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Are all tooth pastes the same?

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Sodium Lauryl Sulphate (SLS) is in MOST tooth paste, because it is a cheap cleaning agent. It is in floor cleaners etc. Check the list of ingredients on the tube. SLS also causes mouth ulcers.:o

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Sodium Lauryl Sulphate (SLS) is in MOST tooth paste, because it is a cheap cleaning agent. It is in floor cleaners etc. Check the list of ingredients on the tube. SLS also causes mouth ulcers.:o

 

Again, there's not much evidence to support that. In fact the largest blinded trials of SLS free vs SLS containing toothpastes show there is absolutely no difference. On the other hand some evidence suggests that low levels of SLS might have a beneficial effect on the oral mucosa.

 

http://www.ncbi.nlm.nih.gov/pubmed/10218040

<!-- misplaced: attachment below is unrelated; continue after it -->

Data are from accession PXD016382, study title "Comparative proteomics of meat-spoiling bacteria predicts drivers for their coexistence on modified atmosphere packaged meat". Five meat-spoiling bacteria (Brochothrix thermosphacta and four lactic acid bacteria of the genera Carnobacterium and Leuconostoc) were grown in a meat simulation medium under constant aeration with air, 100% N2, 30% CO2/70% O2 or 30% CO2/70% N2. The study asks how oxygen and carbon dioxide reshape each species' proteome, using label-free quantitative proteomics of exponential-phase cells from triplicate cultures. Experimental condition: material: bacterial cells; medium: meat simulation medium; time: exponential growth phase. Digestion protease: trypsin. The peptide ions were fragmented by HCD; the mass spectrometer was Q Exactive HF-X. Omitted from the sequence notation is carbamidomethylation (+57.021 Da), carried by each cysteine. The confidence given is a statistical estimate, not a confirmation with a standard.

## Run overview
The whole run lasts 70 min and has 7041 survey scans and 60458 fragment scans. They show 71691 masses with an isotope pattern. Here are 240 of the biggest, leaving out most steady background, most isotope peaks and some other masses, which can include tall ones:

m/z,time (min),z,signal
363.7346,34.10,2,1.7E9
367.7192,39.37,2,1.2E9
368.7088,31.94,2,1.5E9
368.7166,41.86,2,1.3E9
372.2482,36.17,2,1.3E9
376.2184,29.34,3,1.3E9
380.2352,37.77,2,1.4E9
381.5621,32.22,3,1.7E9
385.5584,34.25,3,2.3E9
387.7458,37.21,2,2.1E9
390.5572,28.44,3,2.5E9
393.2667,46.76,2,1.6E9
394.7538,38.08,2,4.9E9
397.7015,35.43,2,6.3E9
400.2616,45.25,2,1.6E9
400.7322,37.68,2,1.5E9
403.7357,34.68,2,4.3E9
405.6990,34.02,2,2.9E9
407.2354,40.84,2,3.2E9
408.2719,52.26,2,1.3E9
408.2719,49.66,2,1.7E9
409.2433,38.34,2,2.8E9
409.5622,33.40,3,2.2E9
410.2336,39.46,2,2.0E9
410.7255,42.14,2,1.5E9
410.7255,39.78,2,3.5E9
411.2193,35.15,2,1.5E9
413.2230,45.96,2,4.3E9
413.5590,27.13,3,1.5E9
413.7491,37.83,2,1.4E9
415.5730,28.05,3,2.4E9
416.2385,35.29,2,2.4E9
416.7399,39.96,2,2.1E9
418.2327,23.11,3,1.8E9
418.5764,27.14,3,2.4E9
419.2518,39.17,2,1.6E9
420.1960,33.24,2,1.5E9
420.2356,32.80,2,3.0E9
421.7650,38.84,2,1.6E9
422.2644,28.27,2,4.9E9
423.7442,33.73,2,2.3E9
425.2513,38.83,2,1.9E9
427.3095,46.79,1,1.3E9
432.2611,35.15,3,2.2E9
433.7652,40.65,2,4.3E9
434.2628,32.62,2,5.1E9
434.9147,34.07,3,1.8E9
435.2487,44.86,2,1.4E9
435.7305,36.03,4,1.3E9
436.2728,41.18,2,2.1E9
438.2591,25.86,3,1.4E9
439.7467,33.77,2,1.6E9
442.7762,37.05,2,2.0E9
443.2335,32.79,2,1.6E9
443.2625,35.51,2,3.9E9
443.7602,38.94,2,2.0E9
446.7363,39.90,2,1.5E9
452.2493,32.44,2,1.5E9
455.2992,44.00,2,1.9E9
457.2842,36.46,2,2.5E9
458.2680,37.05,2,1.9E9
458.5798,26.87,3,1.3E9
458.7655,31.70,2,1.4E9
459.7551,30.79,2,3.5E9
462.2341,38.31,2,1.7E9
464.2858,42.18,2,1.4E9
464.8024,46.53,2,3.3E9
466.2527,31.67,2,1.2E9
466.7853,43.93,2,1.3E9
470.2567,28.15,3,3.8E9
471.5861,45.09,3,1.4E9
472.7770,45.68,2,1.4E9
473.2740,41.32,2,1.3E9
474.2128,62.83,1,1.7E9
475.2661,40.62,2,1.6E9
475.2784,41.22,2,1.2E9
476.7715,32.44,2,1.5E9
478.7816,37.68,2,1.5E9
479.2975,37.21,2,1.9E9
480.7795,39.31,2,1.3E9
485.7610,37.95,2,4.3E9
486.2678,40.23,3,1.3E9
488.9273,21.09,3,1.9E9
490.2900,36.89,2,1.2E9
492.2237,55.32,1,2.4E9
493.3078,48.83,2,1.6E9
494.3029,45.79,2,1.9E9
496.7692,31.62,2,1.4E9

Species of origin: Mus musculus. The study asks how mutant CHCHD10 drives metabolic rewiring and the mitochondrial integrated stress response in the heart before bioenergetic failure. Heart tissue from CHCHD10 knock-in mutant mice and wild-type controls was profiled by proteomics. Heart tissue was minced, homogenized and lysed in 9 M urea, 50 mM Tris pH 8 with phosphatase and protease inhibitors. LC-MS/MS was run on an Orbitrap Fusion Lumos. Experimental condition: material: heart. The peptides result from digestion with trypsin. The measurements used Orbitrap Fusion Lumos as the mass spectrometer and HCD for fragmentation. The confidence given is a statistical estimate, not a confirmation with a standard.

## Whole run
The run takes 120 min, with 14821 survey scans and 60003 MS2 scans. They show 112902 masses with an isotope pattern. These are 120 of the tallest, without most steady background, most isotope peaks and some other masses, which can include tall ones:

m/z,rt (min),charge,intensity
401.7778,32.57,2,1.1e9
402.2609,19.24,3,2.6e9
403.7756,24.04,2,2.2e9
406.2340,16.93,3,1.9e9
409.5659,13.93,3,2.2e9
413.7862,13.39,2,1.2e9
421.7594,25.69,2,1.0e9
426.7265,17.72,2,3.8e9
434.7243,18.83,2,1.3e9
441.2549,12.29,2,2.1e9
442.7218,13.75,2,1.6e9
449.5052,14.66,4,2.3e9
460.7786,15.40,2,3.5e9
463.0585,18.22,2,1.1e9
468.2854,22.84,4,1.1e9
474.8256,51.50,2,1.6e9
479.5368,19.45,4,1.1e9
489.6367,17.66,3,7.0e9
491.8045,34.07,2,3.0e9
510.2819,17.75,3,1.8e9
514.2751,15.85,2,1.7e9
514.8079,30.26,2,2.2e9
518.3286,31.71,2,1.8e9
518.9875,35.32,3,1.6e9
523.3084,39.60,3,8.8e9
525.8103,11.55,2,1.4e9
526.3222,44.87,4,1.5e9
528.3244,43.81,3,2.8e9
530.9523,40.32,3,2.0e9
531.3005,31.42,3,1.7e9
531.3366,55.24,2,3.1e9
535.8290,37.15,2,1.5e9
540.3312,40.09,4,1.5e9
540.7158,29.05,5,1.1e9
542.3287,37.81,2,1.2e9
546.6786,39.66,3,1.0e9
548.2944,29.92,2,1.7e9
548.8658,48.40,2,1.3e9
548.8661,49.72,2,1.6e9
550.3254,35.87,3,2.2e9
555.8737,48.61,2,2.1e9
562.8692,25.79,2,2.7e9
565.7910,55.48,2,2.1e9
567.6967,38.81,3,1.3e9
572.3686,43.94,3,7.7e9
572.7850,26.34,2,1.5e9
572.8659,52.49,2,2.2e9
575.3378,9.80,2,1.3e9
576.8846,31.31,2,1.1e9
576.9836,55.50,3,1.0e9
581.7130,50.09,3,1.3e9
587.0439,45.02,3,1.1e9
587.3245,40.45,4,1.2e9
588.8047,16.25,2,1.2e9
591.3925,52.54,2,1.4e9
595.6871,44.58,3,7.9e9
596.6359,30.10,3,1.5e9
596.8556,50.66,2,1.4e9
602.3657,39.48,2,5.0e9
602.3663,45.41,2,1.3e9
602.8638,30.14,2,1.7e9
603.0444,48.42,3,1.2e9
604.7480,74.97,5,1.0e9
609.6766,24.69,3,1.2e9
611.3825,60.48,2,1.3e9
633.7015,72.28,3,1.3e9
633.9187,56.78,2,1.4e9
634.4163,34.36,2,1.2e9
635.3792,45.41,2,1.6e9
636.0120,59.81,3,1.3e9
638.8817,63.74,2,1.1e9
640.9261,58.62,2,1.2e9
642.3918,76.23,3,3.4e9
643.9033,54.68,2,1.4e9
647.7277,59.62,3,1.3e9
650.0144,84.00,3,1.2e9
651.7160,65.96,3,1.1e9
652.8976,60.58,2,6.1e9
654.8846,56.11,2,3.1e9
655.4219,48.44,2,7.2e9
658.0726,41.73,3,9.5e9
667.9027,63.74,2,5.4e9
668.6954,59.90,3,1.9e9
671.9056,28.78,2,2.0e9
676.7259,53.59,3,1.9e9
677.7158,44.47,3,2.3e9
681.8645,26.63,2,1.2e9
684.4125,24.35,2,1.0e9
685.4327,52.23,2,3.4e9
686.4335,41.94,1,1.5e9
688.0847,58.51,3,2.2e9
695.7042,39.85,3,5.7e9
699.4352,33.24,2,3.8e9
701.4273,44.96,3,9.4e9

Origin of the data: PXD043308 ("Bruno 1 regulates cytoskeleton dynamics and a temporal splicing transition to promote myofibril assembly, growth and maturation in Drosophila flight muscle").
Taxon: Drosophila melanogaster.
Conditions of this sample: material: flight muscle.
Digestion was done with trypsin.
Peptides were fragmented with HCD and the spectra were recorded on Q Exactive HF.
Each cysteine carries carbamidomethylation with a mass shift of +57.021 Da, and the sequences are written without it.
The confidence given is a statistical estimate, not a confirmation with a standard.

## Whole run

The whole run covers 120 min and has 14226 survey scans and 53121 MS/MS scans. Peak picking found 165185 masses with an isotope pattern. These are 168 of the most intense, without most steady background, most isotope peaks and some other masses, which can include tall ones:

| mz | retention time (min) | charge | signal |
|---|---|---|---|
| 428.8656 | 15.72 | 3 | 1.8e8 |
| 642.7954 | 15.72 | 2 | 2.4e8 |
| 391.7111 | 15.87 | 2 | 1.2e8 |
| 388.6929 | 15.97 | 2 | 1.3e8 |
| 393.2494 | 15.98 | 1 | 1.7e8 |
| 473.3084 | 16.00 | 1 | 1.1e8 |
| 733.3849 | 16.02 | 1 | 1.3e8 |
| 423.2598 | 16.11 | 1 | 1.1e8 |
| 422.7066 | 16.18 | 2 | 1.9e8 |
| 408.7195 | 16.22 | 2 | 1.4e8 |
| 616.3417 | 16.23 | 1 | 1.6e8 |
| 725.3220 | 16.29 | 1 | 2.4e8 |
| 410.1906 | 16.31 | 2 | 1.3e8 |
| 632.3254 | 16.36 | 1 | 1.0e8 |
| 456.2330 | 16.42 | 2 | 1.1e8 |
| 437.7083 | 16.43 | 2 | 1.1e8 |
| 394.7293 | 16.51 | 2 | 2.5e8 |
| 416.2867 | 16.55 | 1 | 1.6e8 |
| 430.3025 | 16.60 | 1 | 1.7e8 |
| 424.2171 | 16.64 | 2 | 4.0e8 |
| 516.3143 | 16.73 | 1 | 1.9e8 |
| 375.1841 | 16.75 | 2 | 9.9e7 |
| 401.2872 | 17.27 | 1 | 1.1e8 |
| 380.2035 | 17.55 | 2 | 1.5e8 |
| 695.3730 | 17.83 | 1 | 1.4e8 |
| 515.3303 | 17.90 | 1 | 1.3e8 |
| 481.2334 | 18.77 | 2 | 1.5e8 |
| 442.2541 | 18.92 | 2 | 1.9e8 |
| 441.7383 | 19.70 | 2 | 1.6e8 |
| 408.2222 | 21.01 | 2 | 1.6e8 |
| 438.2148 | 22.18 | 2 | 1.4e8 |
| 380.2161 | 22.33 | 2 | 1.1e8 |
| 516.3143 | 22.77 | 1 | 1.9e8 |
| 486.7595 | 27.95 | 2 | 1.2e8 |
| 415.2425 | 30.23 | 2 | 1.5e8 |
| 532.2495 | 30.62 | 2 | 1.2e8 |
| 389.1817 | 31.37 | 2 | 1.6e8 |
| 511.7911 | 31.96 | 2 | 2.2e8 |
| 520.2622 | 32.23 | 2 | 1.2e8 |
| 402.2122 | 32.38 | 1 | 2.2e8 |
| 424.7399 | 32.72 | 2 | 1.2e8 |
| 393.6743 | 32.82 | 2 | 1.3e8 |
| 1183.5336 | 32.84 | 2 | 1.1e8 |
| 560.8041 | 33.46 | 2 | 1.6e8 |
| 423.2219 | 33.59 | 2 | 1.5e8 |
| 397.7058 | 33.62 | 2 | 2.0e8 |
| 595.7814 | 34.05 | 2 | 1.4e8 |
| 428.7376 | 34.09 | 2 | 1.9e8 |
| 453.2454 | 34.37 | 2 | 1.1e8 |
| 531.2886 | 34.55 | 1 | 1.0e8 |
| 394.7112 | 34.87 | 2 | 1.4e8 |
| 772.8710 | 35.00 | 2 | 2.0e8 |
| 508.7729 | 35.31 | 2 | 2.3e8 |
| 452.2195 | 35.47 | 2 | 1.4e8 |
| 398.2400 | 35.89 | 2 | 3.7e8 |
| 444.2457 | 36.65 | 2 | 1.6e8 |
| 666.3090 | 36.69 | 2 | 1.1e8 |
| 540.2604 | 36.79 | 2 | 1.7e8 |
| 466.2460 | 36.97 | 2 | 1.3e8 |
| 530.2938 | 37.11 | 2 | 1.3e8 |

http://www.ncbi.nlm.nih.gov/pubmed/22435470

http://www.ncbi.nlm.nih.gov/pubmed/17576237

 

None of the ulcer parameters measured was significantly affected by the use of the SLS-free dentifrice as compared with the SLS dentifrice.

 

The number of ulcers and episodes did not differ significantly between SLS-A, SLS-B, and SLS-free.

 

SLS have dual effects on reconstituted human OM; although occasional cell death within the epithelium was also observed, the increased epithelial thickness, proliferation and E-cadherin expression induced at lower concentrations might be associated with a protective mucosal response

 

---------- Post added 05-11-2014 at 17:46 ----------

 

fluoride has other negative affects on your body, such as accelerating the calcification of your pineal gland...

 

Fluoride is also added to our water supply, and other things, so you really don't need a toothpaste with it in, we already consume way too much imho!

 

Not in Sheffield it's not:

http://www.bfsweb.org/onemillion/09%20One%20in%20a%20Million%20-%20The%20Extent%20of%20Fluoridation.pdf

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"although occasional cell death within the epithelium was also observed"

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"although occasional cell death within the epithelium was also observed"

 

Yes occasionally cells die. In fact 50-70 billion cells in an adult human will die each day. Not much of a problem.